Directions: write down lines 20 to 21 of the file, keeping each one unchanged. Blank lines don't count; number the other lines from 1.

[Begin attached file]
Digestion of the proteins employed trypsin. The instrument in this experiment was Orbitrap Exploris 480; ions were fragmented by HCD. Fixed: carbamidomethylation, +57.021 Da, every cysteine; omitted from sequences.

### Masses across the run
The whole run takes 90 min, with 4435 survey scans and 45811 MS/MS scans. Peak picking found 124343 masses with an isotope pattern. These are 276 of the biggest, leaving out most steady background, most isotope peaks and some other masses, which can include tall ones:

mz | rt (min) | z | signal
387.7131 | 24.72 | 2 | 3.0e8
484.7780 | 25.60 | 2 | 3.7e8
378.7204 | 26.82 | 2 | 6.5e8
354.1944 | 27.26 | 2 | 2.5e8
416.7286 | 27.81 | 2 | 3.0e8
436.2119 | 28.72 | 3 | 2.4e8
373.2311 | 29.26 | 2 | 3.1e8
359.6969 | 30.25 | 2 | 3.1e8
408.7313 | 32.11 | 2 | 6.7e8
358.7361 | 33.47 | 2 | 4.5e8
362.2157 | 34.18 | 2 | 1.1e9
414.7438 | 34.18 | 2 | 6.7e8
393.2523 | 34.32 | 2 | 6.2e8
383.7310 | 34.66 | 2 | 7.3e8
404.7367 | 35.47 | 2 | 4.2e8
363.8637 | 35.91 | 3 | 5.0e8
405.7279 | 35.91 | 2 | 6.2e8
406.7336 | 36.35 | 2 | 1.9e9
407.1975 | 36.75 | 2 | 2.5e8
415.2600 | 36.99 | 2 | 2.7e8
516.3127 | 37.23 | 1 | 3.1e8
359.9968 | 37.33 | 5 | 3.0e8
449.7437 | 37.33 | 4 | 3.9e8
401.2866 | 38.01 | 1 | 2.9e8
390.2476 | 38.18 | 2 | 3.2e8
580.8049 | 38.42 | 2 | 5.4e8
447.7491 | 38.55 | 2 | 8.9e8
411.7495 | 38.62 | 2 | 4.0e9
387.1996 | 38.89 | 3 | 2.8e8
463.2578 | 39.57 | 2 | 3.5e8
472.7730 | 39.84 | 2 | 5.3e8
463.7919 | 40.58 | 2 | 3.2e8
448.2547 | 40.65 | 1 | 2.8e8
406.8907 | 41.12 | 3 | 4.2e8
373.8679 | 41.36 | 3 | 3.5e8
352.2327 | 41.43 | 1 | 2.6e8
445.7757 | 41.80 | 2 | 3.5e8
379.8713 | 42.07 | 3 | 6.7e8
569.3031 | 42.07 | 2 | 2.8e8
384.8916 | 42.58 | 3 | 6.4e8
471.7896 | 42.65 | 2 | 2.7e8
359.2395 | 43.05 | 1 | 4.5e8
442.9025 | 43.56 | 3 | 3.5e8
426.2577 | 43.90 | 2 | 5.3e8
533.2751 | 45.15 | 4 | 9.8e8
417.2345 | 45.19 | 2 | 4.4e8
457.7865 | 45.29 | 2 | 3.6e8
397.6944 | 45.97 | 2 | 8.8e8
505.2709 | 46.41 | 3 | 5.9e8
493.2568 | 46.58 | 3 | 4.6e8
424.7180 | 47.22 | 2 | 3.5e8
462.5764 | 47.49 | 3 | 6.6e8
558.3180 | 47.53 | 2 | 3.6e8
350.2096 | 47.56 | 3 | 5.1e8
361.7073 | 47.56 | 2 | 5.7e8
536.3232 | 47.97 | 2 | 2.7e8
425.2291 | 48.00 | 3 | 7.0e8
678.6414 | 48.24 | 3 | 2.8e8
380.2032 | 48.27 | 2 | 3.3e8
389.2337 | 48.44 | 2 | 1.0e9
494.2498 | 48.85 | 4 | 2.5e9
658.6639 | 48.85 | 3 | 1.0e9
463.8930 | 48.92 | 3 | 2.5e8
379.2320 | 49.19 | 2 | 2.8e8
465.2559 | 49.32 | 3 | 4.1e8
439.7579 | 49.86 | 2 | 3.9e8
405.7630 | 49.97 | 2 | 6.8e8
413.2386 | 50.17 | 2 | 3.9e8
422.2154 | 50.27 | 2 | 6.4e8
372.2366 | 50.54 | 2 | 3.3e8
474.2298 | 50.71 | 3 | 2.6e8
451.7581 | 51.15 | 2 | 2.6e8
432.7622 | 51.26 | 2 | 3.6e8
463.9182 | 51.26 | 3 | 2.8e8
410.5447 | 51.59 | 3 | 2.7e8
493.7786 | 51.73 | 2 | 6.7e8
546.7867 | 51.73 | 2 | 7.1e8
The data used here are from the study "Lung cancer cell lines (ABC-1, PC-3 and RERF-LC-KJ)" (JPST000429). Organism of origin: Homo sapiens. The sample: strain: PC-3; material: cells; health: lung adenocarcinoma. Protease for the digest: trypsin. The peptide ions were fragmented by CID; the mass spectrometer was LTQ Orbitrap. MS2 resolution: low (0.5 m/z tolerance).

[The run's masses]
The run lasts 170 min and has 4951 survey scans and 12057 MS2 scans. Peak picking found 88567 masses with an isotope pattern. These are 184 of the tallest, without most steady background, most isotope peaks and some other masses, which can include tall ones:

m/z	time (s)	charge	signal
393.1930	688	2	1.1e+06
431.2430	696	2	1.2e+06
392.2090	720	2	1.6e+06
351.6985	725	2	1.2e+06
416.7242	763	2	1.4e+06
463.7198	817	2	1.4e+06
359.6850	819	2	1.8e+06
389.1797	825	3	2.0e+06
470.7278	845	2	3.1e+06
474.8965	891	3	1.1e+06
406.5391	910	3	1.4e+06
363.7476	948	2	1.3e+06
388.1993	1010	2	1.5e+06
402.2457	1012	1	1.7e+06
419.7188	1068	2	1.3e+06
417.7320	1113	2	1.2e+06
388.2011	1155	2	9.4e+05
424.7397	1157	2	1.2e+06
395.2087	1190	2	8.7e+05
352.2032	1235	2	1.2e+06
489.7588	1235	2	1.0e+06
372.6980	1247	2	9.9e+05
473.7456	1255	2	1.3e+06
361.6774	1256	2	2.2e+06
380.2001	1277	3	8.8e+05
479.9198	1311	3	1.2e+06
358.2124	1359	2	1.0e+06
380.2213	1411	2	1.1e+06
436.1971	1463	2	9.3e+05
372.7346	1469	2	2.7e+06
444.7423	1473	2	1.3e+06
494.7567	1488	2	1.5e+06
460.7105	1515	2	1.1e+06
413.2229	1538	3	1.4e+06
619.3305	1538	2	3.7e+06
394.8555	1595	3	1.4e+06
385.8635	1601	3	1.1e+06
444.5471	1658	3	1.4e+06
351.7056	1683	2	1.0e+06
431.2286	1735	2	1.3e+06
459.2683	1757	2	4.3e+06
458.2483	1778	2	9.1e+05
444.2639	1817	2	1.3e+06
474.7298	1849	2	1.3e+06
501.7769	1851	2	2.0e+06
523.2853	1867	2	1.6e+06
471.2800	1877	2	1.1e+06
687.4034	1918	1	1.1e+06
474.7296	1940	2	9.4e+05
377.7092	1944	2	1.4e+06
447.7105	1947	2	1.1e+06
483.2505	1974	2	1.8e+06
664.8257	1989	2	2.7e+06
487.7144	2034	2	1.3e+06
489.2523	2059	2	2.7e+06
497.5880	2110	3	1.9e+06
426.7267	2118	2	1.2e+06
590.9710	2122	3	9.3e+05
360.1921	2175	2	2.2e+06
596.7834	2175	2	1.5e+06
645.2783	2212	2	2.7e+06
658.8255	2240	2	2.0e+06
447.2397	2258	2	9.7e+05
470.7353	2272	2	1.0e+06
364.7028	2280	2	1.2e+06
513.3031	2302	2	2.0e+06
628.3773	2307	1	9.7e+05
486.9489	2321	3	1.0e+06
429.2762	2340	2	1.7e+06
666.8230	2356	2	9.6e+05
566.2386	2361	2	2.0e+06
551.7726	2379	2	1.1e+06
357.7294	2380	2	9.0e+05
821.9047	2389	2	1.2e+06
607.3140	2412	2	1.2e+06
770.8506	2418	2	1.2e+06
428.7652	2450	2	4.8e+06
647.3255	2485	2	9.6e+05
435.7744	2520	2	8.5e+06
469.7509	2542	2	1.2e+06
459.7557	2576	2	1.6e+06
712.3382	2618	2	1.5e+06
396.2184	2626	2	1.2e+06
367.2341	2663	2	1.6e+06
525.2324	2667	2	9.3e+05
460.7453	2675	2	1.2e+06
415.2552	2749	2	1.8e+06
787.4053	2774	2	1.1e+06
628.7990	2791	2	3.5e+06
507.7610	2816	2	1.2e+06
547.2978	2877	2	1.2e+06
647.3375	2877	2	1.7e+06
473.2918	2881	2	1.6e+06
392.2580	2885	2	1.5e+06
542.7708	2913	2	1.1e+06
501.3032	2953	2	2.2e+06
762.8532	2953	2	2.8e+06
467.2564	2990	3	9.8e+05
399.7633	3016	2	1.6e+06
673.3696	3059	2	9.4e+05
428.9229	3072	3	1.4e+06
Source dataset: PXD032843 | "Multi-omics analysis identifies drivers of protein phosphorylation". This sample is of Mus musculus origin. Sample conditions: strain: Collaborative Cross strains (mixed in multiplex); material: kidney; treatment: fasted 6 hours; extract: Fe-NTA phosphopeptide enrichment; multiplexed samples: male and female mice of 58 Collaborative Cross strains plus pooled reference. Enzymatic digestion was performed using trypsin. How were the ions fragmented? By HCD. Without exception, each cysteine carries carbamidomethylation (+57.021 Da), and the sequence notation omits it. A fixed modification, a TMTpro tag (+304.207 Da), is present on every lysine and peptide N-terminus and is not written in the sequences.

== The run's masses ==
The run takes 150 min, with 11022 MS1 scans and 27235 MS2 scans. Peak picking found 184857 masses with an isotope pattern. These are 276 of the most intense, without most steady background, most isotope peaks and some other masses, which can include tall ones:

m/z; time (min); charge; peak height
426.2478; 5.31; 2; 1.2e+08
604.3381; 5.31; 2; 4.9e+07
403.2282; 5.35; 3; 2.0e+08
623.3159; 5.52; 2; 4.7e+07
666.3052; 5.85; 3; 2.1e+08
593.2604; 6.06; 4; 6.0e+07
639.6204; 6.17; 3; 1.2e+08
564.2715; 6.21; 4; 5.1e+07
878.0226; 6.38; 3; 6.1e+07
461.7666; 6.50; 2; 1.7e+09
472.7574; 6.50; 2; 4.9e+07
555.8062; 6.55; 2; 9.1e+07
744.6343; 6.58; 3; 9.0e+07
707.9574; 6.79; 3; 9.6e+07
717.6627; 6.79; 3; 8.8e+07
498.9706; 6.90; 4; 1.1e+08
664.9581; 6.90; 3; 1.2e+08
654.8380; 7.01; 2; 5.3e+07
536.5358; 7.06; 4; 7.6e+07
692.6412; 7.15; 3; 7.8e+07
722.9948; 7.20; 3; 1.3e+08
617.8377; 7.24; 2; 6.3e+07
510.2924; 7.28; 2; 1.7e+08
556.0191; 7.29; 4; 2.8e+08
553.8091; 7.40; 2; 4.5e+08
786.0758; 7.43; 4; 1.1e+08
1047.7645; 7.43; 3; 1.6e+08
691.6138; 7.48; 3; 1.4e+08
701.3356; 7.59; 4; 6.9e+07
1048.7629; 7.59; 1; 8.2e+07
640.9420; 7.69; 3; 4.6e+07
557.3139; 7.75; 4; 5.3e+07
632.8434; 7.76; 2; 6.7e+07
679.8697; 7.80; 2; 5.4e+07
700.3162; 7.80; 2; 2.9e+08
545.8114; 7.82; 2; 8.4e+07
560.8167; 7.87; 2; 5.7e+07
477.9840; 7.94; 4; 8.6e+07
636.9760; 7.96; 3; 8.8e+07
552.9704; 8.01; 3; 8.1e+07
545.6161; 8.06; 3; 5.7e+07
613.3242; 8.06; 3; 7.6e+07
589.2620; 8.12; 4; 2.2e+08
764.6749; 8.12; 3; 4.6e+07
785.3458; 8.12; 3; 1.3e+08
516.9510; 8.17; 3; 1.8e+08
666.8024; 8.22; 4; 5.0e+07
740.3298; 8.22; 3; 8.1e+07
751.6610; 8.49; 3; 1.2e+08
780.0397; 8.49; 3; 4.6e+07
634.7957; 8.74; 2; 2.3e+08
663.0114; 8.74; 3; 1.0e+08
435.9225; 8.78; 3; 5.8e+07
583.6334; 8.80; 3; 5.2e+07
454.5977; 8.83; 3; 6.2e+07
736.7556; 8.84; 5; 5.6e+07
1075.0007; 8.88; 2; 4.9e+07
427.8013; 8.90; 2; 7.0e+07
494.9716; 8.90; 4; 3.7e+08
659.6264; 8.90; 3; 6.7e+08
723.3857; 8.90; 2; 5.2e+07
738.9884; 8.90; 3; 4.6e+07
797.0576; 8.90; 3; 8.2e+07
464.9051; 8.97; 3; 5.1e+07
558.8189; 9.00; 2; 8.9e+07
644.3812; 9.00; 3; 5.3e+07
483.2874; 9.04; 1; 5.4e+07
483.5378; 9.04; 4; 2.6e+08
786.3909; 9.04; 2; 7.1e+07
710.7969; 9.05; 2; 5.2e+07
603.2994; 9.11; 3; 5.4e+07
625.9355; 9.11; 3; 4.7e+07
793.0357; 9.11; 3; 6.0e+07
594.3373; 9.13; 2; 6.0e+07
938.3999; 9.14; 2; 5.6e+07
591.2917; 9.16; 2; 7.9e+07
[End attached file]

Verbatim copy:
363.8637 | 35.91 | 3 | 5.0e8
405.7279 | 35.91 | 2 | 6.2e8